Five areas of priority and key actions
The Communication details five areas of priority, with corresponding ‘key actions’. These actions are regrouped and further defined in an annex listing the actions to be implemented by the EU, while a second annex lists the recommended actions for EU Member States, industry, and civil society. While the EU’s concerns appear to be sincere, misconceptions and some rather hypocritical elements remain, putting into question the EU’s commitment to fact- and science-based policies. In fact, part of the Communication appears to be just as ill-informed as the Commission’s ‘Report on the status of production expansion of relevant food and feed crops worldwide’, which accompanied the draft of the Commission Delegated Regulation as regards the determination of high indirect land-use change-risk feedstock for which a significant expansion of the production area into land with high carbon stock is observed and the certification of low indirect land-use change-risk biofuels, bioliquids and biomass fuels. The Communication arbitrarily refers to a period from 1990 to 2015, when EU forest cover increased, ignoring the historical events that led to the disappearance of vast forested areas in Europe in the first place.
With respect to the five priorities, a number of issues should be highlighted. As part of the first priority, the Communication refers to the EU’s biofuels policy, notably to the new rules on indirect land use change (ILUC) and the criteria for determining high and low ILUC-risk biofuel feedstock. In the context of the Commission Delegated Regulation on ILUC, and the accompanying report, it must be pointed out that the fifth priority focuses on “the availability of, quality of, and access to information on forests and commodity supply chains”, clearly implying that the available information and data are not yet adequate and sufficient. This follows the rather embarrassing statements in the EU’s production expansion report, which often noted that data was “not available” or “assumed”. Before important decisions are made, with sometime dire consequences for countries and businesses around the world, the facts should be established with scientific accuracy.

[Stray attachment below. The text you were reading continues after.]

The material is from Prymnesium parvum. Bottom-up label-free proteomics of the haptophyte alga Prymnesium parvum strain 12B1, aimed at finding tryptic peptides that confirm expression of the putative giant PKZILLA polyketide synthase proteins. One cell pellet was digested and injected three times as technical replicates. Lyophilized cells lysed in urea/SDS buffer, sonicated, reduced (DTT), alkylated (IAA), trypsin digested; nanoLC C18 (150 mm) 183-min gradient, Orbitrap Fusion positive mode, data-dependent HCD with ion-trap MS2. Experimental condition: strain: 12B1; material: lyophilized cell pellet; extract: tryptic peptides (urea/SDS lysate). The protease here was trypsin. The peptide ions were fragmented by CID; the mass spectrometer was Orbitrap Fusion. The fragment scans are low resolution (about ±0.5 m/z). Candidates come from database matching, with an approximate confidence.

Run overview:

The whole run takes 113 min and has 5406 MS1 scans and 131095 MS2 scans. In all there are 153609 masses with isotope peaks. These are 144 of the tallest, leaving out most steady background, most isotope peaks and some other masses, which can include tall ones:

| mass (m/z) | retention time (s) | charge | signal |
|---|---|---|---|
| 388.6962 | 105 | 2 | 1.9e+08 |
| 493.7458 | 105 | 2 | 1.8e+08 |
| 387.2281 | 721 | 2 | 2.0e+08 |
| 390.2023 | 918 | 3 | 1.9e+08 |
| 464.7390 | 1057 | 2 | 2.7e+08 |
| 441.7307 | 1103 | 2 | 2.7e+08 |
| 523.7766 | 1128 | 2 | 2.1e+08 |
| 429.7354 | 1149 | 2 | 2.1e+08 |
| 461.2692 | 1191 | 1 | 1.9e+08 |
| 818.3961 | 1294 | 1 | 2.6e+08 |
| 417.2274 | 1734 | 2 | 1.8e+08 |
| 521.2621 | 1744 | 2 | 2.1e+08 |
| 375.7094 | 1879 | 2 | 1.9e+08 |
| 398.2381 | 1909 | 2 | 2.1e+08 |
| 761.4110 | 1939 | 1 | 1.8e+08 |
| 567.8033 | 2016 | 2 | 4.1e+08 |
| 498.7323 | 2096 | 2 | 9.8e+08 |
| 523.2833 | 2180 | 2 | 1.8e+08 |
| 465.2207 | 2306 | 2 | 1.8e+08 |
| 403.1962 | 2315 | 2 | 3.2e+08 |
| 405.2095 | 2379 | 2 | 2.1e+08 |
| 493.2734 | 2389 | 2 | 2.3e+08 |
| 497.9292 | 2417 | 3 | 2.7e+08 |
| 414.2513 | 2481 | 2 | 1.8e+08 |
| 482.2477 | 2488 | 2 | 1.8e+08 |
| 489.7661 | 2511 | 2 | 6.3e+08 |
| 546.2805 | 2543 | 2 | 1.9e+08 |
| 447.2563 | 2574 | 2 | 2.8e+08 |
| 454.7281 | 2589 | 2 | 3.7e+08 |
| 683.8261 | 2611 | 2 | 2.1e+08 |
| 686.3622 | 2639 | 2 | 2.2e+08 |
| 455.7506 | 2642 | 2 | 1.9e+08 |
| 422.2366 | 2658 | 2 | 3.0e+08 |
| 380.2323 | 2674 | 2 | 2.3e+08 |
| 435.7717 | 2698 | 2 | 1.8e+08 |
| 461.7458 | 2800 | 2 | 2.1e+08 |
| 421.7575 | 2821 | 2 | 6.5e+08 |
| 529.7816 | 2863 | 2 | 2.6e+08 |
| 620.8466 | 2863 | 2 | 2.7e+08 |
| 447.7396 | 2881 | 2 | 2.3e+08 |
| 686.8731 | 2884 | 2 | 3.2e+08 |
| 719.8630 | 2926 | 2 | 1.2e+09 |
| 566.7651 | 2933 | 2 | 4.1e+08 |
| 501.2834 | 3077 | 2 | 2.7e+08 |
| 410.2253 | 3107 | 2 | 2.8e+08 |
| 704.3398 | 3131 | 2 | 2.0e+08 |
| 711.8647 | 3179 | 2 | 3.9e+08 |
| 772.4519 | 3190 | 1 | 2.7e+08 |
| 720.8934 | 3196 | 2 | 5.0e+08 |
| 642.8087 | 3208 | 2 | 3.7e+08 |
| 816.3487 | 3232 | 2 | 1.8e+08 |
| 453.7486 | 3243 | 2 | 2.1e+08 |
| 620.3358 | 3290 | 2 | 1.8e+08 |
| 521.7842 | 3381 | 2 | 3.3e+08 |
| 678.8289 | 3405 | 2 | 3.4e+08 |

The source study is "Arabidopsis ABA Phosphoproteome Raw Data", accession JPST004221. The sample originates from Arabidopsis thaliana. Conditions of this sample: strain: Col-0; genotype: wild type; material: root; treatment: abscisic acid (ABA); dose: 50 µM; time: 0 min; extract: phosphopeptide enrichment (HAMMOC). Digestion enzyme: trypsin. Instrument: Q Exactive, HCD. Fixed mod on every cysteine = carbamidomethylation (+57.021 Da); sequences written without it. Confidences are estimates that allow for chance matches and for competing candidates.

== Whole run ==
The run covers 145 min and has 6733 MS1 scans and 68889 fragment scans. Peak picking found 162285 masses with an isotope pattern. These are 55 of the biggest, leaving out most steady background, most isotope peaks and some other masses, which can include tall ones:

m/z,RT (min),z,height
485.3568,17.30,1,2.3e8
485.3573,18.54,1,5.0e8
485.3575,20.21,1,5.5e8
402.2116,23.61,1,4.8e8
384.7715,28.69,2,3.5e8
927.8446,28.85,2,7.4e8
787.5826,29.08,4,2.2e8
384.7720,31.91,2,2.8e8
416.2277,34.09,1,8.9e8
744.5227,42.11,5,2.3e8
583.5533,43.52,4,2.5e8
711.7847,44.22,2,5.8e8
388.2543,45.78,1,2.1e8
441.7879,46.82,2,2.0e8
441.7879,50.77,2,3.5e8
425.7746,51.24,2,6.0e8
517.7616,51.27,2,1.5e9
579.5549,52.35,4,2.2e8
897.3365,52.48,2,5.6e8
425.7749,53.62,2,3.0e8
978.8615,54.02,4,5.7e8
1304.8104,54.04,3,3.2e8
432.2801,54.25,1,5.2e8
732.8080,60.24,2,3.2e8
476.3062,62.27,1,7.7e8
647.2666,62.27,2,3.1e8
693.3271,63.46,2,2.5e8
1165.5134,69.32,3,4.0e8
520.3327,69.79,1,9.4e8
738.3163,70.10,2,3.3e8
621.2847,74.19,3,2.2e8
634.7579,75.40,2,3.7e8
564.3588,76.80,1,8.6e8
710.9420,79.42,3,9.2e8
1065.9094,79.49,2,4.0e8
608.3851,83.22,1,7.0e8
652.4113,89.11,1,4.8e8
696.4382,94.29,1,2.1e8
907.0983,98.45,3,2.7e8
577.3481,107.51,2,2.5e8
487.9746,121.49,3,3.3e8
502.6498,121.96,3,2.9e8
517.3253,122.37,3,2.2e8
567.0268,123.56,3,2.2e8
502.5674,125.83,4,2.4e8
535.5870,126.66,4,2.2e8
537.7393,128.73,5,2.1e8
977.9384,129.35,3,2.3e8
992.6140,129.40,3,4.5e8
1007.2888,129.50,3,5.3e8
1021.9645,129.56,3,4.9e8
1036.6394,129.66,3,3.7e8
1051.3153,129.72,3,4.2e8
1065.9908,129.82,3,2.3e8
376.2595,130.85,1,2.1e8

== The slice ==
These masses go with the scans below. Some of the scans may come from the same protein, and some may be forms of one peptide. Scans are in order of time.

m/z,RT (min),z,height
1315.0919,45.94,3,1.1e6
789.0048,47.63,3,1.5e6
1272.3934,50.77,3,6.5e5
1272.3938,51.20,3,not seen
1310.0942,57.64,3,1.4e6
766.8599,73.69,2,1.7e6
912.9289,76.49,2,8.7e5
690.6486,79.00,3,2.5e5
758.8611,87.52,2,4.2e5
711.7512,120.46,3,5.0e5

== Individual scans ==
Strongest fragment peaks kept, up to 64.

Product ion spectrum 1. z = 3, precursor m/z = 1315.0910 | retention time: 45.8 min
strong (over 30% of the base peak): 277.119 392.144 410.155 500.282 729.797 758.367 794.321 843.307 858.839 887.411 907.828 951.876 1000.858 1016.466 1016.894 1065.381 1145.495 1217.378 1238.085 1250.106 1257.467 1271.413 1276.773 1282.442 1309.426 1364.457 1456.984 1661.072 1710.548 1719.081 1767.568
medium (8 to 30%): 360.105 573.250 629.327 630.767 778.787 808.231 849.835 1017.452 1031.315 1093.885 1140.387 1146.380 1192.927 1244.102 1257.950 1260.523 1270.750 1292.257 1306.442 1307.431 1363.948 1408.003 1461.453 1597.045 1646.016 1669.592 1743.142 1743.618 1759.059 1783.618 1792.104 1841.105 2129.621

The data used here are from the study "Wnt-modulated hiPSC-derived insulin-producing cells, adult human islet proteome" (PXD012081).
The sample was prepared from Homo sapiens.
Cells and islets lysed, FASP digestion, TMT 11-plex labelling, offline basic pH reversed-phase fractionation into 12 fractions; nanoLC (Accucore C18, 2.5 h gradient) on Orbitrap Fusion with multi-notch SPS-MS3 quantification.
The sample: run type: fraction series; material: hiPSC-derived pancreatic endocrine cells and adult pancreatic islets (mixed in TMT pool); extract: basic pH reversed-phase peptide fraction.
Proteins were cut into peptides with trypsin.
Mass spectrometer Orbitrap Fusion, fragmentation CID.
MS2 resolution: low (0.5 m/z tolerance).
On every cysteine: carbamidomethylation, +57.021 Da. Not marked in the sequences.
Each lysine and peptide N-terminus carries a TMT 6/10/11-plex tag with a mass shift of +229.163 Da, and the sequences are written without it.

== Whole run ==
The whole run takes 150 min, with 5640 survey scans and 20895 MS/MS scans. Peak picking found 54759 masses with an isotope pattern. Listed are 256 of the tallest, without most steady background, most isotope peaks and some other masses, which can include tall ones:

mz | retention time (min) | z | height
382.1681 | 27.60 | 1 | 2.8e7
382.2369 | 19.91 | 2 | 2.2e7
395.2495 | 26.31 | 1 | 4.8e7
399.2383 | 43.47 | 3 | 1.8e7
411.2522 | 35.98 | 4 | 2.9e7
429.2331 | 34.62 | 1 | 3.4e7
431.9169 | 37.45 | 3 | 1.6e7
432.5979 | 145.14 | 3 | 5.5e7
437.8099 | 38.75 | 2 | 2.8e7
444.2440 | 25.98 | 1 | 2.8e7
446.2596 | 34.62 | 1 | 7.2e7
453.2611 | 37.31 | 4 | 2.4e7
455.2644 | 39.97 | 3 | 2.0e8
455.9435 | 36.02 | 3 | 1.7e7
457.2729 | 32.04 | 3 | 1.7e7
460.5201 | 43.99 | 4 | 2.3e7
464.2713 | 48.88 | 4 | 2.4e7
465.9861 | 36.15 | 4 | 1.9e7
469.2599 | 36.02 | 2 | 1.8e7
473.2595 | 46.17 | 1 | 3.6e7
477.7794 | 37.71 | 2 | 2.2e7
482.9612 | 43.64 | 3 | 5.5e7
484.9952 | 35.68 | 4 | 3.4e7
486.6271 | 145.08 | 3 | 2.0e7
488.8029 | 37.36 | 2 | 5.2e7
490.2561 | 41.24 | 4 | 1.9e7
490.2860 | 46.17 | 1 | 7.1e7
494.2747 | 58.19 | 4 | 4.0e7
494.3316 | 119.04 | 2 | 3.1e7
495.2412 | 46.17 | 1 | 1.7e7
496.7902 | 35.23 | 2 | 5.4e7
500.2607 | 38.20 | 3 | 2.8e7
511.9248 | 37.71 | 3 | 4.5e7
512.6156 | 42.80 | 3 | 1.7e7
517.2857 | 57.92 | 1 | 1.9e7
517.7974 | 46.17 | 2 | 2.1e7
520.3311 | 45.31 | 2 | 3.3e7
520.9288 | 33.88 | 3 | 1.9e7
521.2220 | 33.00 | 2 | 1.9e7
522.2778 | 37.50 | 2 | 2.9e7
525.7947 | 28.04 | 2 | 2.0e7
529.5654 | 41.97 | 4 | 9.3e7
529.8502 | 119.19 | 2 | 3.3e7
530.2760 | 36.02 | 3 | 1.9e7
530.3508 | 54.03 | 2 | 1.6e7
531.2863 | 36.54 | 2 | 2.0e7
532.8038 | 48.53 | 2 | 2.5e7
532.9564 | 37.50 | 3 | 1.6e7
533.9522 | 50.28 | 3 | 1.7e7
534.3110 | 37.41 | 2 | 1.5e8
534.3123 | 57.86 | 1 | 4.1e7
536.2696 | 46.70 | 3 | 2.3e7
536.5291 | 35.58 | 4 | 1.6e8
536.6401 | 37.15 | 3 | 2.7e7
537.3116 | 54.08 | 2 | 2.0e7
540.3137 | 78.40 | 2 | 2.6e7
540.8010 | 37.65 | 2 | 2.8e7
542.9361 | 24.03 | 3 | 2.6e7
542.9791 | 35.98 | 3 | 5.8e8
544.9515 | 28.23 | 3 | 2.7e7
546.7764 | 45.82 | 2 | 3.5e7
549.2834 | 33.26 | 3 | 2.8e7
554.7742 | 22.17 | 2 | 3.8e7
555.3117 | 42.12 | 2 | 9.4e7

As part of the first priority, which aims at reducing the EU’s consumption footprint on land and encouraging the consumption of products from deforestation-free supply chains, the Communication also refers to the Commission’s intention to “make it easier for suppliers, manufacturers, retailers, consumers and public authorities, to identify, promote and purchase such products”, specifically referring to Regulation (EU) No 1169/2011 on the provision of food information to consumers, “which allows them to distinguish the various vegetable oils contained in products”. This implies that a consumer, by knowing the type of vegetable oil used in a food product, would be able to determine if a product originated from a deforestation-free supply chain, further implying that only certain vegetable oils are to blame for deforestation. It is not difficult to imagine that this is supposed to refer to palm oil, which has been long denigrated in wide-spread negative campaigns throughout the EU. Despite the requirement of the EU’s Food Information Regulation, a high and increasing number of food products is marketed with a label stating that the product is ‘palm oil-free’, while the type of vegetable oil used in the specific food product must be indicated on the list of ingredients anyway. Such claims are misleading and arguably illegal under EU rules. Still, the EU and EU Member States have done nothing to halt these campaigns, which generalize against all palm oil, and the reference in the Communication appears to be another endorsement of such deliberate misinformation.